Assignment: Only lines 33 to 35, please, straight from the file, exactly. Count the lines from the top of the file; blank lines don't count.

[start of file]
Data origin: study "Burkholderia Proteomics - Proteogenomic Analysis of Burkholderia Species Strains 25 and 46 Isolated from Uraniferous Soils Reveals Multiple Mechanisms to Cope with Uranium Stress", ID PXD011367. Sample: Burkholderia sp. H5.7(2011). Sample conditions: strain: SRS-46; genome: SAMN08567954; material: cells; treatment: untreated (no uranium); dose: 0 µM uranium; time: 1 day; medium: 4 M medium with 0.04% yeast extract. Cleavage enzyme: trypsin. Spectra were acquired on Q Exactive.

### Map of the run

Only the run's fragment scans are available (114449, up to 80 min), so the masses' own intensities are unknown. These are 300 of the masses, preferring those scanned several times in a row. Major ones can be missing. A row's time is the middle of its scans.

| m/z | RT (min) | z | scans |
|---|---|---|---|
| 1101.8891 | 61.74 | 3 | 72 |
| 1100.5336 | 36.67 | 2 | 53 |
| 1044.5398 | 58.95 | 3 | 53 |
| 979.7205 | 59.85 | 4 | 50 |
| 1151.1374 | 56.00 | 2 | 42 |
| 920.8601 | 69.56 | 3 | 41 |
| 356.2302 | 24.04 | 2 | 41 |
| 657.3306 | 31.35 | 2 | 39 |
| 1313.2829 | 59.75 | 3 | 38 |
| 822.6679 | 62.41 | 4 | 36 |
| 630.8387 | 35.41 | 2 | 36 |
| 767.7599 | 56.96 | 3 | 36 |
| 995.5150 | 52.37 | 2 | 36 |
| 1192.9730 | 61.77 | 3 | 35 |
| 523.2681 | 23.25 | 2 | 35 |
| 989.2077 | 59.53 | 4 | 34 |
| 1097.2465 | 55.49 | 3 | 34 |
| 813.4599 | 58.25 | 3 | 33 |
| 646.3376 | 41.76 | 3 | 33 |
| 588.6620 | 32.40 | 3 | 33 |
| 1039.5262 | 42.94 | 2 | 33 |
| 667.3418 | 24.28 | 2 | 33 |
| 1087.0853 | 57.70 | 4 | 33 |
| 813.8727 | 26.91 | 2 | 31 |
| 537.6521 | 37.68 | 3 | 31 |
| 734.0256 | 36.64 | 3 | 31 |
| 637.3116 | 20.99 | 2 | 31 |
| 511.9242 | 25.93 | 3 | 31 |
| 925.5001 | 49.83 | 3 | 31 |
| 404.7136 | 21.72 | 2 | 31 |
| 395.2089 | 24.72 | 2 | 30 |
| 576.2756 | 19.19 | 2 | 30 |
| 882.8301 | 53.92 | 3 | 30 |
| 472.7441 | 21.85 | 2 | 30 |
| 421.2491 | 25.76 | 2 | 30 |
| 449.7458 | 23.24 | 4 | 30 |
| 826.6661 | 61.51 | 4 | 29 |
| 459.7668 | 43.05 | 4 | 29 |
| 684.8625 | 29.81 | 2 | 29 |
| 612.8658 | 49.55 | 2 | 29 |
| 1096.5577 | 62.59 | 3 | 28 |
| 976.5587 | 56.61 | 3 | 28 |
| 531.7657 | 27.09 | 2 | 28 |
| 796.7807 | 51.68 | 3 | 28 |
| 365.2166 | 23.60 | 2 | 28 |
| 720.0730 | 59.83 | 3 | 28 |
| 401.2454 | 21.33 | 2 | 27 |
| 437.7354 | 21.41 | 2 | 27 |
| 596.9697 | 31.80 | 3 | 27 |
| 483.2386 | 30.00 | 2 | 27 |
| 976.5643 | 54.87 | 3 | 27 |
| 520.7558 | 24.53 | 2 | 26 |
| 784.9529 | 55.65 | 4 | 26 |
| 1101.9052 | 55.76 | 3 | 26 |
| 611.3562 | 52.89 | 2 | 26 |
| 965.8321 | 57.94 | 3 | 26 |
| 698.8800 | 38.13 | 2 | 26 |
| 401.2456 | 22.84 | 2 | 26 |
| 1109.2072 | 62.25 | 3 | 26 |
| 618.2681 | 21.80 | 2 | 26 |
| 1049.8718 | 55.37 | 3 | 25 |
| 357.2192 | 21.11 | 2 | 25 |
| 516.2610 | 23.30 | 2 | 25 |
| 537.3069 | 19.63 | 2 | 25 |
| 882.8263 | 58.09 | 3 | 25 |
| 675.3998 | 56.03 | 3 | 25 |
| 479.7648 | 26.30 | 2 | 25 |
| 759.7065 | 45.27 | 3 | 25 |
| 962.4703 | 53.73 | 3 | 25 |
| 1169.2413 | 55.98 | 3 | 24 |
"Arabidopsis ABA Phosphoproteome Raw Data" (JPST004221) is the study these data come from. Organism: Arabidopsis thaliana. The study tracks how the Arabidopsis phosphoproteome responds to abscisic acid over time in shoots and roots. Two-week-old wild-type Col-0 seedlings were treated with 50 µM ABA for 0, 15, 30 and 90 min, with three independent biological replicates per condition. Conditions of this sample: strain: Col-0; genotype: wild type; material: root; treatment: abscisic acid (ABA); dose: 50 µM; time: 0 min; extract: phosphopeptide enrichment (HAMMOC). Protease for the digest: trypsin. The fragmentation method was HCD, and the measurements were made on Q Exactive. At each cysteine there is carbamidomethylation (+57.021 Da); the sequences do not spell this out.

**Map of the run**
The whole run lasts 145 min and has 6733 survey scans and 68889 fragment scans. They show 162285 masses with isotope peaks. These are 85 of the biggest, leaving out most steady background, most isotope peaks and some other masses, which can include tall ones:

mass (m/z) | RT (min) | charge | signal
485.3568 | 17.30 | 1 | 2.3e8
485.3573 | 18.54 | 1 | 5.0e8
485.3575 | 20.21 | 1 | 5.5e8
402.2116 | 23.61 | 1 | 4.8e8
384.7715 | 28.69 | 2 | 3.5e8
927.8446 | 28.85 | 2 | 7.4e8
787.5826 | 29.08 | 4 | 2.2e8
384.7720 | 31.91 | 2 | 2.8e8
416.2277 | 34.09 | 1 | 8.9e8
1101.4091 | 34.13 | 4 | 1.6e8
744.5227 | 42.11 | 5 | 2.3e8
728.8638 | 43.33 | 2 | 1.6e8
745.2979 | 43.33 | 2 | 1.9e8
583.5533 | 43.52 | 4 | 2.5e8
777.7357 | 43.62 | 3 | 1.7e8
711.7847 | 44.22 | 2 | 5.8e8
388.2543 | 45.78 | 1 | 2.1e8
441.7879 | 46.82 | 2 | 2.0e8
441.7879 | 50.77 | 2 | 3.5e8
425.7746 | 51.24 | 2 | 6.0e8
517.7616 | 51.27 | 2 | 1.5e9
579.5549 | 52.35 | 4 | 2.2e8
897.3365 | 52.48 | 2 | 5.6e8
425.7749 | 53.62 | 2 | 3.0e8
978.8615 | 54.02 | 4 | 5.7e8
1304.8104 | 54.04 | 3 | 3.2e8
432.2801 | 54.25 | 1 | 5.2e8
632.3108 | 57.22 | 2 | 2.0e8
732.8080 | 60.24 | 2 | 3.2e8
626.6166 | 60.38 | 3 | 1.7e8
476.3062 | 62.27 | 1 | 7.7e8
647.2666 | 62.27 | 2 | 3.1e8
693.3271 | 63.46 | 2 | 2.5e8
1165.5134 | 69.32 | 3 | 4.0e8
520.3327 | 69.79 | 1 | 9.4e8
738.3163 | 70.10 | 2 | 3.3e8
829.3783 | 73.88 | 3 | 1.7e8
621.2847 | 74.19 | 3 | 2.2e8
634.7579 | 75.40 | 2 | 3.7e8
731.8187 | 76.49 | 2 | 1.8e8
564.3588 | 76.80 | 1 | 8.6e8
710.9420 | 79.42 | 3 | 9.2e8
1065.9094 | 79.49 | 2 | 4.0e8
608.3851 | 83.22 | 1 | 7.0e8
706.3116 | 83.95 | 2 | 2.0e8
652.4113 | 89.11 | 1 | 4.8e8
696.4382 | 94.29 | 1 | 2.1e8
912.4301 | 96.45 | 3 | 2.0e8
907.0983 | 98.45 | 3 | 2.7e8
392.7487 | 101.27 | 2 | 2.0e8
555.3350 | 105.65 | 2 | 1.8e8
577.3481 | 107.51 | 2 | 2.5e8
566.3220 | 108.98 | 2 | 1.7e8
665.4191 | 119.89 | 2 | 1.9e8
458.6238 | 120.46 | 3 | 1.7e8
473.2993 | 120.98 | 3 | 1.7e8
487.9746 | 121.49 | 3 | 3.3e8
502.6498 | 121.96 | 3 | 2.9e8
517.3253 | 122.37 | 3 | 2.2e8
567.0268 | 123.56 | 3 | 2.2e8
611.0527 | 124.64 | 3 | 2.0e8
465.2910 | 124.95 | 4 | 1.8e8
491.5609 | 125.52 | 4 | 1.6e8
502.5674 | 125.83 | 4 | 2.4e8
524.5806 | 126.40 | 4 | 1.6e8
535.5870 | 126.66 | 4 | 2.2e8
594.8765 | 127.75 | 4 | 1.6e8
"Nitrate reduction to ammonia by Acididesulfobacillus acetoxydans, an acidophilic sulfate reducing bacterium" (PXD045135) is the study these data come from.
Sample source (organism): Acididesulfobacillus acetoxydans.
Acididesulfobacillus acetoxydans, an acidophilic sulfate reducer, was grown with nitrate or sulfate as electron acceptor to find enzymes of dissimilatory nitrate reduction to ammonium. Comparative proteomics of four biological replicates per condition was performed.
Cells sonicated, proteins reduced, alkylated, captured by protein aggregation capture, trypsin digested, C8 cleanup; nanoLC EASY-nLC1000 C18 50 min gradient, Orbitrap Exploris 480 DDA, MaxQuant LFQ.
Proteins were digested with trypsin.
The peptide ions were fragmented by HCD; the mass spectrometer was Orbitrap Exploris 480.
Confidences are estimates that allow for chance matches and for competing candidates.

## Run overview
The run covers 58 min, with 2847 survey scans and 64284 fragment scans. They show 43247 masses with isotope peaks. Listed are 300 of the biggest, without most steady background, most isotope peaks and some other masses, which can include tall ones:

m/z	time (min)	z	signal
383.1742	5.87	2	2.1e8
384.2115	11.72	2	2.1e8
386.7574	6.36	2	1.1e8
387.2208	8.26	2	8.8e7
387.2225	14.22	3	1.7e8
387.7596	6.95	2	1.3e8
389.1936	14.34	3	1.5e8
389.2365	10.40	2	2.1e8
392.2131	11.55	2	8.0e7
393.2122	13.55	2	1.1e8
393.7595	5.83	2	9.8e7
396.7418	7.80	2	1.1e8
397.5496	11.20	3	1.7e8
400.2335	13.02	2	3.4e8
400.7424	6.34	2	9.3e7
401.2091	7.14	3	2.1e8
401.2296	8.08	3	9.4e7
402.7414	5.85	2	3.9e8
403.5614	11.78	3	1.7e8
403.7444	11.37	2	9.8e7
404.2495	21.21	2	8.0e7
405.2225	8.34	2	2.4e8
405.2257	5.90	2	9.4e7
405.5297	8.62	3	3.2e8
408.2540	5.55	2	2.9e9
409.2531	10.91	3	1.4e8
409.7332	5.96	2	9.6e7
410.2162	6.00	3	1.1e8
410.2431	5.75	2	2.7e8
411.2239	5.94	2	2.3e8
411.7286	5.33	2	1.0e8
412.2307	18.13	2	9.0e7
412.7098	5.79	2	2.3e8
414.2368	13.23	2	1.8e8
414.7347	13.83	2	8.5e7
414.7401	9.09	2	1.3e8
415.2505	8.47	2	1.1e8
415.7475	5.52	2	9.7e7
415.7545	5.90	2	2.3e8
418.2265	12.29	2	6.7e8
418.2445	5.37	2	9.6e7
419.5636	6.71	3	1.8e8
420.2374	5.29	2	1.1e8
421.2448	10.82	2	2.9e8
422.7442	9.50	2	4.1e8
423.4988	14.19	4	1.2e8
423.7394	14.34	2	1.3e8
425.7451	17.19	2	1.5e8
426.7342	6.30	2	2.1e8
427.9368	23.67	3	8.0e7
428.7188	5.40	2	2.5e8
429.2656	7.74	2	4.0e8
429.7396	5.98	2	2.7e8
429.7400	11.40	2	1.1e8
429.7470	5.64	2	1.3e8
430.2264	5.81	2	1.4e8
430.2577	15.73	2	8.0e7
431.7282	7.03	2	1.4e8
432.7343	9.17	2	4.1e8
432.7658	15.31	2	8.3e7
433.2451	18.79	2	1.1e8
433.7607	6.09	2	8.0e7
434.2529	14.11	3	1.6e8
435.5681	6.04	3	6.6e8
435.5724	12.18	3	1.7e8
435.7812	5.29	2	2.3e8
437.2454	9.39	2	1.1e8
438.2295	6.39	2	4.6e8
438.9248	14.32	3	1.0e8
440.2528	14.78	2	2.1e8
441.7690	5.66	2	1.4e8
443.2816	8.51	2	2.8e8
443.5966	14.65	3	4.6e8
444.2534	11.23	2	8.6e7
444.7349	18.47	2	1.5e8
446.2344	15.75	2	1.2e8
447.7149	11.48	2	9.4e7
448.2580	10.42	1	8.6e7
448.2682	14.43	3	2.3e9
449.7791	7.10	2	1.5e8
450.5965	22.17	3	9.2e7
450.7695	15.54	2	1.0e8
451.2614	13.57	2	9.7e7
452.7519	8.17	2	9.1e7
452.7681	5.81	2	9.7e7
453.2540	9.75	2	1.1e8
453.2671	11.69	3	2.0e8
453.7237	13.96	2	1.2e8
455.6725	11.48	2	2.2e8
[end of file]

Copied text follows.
| 511.9242 | 25.93 | 3 | 31 |
| 925.5001 | 49.83 | 3 | 31 |
| 404.7136 | 21.72 | 2 | 31 |